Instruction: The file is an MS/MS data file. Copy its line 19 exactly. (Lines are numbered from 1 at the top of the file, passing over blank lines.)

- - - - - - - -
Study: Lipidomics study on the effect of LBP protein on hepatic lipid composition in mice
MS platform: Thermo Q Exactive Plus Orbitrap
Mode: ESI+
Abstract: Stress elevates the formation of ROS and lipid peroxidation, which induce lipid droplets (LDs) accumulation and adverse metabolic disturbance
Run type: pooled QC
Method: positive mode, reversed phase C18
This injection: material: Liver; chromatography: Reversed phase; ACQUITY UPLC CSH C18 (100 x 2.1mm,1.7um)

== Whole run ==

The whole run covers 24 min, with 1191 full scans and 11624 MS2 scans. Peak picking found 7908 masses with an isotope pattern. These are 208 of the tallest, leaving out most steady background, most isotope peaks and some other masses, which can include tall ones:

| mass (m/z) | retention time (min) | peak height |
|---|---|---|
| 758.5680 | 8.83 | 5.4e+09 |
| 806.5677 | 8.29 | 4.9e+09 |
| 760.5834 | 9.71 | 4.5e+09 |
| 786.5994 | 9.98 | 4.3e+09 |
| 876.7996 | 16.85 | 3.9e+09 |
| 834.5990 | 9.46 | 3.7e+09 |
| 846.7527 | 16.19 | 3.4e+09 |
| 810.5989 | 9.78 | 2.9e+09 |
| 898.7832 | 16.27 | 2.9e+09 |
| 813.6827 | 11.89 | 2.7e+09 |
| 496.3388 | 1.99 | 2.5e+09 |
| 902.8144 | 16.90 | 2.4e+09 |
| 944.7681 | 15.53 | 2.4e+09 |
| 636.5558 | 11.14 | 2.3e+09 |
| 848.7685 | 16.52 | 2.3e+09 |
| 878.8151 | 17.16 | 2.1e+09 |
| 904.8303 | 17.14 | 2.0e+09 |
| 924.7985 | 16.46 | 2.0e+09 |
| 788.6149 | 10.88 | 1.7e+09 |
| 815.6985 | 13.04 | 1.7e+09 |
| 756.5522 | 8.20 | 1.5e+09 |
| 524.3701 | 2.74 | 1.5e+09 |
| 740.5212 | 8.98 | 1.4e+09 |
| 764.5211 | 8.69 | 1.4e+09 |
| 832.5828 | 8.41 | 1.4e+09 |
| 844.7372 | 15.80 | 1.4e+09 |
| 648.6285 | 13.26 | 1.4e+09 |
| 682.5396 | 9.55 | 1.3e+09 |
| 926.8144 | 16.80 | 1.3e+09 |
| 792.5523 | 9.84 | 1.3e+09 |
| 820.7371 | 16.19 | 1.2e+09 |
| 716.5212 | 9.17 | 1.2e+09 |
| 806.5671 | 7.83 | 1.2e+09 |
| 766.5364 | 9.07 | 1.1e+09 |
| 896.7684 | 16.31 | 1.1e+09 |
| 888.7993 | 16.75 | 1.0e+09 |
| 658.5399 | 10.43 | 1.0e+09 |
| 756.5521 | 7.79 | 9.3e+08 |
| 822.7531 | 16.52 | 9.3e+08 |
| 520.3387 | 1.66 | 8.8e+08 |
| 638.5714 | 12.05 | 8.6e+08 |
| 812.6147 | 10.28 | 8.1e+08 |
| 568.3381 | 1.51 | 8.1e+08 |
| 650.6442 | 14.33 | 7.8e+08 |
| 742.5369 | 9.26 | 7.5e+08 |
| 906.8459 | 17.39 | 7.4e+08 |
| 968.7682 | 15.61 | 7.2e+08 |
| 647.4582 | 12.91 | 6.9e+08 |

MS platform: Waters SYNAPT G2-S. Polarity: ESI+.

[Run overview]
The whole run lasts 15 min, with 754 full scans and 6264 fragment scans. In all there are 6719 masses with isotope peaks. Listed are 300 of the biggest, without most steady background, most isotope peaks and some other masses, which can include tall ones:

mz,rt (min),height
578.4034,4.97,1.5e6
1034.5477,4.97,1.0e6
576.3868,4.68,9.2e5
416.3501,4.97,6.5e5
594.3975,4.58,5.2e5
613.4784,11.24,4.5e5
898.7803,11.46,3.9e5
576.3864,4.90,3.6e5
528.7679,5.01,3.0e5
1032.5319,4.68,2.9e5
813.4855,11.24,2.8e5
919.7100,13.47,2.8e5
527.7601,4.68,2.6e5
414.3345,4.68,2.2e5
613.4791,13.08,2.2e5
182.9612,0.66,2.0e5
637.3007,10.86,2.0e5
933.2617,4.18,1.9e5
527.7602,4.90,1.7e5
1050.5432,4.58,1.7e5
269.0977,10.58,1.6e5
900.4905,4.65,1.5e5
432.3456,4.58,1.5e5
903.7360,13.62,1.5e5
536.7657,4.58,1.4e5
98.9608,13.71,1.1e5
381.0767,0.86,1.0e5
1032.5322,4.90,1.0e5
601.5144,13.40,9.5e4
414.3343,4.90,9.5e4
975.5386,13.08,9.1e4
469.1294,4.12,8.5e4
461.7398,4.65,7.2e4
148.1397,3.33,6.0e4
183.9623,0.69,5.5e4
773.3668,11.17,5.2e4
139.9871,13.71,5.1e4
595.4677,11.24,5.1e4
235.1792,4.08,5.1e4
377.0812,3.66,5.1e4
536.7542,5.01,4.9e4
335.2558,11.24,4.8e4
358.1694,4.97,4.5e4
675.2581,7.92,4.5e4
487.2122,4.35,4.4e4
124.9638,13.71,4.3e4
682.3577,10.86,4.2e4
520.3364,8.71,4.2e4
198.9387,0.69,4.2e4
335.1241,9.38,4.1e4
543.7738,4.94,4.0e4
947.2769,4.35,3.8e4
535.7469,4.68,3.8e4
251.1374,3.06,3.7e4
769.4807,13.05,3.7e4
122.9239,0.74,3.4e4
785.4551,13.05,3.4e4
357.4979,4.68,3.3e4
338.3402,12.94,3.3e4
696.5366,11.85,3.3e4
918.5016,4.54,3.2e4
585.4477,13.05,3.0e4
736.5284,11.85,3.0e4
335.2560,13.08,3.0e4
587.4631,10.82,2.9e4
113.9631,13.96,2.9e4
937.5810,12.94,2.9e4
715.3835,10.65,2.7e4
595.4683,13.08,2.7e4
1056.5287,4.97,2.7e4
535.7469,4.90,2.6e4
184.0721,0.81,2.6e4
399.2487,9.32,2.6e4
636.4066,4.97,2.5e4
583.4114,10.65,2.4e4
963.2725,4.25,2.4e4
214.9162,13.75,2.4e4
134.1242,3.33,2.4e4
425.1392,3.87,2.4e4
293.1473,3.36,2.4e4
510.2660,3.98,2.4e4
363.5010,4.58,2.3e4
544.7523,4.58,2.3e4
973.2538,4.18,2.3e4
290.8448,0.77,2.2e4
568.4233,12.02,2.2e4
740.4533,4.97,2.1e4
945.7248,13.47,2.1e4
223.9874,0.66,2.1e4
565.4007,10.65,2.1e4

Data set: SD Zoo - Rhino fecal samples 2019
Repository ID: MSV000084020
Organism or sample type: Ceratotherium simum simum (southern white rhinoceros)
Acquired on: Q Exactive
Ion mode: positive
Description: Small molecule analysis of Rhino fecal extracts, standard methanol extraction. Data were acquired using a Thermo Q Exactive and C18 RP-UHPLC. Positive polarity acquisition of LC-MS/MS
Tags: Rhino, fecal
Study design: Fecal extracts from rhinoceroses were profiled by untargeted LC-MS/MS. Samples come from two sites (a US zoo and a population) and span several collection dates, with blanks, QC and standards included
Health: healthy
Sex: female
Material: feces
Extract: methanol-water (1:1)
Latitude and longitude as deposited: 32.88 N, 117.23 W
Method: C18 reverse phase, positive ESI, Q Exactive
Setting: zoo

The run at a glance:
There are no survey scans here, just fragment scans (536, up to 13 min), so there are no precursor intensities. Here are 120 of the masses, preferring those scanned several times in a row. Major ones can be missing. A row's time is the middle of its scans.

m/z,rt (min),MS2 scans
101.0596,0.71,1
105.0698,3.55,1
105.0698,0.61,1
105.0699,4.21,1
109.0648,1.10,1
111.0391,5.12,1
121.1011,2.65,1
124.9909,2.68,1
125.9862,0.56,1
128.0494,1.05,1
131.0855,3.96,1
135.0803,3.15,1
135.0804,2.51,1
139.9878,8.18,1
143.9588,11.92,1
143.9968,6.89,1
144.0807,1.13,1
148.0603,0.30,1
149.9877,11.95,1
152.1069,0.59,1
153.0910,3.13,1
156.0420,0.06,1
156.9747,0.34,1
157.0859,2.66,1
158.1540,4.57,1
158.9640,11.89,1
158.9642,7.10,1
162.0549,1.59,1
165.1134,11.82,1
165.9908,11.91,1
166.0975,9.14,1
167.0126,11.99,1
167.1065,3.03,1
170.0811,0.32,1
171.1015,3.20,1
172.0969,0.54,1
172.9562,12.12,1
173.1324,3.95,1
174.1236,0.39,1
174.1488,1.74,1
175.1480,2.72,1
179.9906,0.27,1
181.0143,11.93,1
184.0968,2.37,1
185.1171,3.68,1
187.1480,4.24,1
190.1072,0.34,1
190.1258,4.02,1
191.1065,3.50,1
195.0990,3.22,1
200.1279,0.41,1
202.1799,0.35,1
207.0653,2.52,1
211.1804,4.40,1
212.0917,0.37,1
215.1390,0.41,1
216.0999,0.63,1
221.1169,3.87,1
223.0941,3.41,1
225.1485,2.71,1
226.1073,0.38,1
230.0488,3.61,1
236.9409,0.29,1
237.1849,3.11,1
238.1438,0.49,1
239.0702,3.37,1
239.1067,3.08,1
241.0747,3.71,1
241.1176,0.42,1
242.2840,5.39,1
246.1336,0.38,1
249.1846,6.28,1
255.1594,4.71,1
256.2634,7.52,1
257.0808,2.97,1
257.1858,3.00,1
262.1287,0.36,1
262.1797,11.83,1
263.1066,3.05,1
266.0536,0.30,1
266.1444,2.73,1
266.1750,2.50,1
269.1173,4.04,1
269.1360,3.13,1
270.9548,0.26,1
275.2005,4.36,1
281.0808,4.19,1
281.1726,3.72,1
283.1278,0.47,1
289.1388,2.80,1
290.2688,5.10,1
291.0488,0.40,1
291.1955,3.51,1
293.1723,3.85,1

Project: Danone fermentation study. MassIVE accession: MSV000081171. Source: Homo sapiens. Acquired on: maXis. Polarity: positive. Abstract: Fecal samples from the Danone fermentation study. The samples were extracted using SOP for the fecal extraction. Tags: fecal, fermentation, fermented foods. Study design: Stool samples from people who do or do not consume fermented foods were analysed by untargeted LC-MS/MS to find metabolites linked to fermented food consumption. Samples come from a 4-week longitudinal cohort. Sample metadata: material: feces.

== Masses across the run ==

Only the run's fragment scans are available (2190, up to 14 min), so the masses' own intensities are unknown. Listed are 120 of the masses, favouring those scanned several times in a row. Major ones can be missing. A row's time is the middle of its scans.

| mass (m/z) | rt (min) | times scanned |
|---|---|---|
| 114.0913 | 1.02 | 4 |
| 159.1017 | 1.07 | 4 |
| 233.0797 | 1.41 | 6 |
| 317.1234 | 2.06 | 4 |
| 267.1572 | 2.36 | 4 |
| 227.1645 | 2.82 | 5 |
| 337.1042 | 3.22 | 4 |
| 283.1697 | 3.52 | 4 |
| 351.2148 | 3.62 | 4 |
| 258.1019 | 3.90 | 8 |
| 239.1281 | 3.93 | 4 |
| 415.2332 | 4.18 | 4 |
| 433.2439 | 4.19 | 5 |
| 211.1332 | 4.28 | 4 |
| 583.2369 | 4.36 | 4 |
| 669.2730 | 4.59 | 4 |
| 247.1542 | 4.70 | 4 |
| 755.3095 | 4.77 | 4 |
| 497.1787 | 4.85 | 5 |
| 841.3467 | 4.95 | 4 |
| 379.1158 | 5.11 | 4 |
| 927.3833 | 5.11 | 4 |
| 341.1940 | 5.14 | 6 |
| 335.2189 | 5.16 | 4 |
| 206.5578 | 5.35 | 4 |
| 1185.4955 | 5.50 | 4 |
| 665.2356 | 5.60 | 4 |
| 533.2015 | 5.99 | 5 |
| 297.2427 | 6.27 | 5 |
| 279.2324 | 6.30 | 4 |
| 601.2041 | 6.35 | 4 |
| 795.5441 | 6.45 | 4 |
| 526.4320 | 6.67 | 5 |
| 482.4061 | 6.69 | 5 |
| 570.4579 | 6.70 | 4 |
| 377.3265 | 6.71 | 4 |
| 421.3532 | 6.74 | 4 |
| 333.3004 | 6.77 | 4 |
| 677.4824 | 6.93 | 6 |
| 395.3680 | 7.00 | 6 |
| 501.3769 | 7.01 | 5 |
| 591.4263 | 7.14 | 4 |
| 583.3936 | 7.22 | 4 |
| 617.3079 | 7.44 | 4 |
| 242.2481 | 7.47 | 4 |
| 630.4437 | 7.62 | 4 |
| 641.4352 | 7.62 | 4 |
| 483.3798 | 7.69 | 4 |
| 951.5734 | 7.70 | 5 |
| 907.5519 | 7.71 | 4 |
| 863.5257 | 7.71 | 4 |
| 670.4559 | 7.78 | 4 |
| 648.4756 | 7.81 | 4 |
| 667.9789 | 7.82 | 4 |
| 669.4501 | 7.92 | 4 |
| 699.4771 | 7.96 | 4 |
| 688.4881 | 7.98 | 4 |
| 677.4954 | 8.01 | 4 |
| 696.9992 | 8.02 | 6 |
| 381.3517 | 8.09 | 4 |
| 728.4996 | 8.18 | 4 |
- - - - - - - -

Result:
| 810.5989 | 9.78 | 2.9e+09 |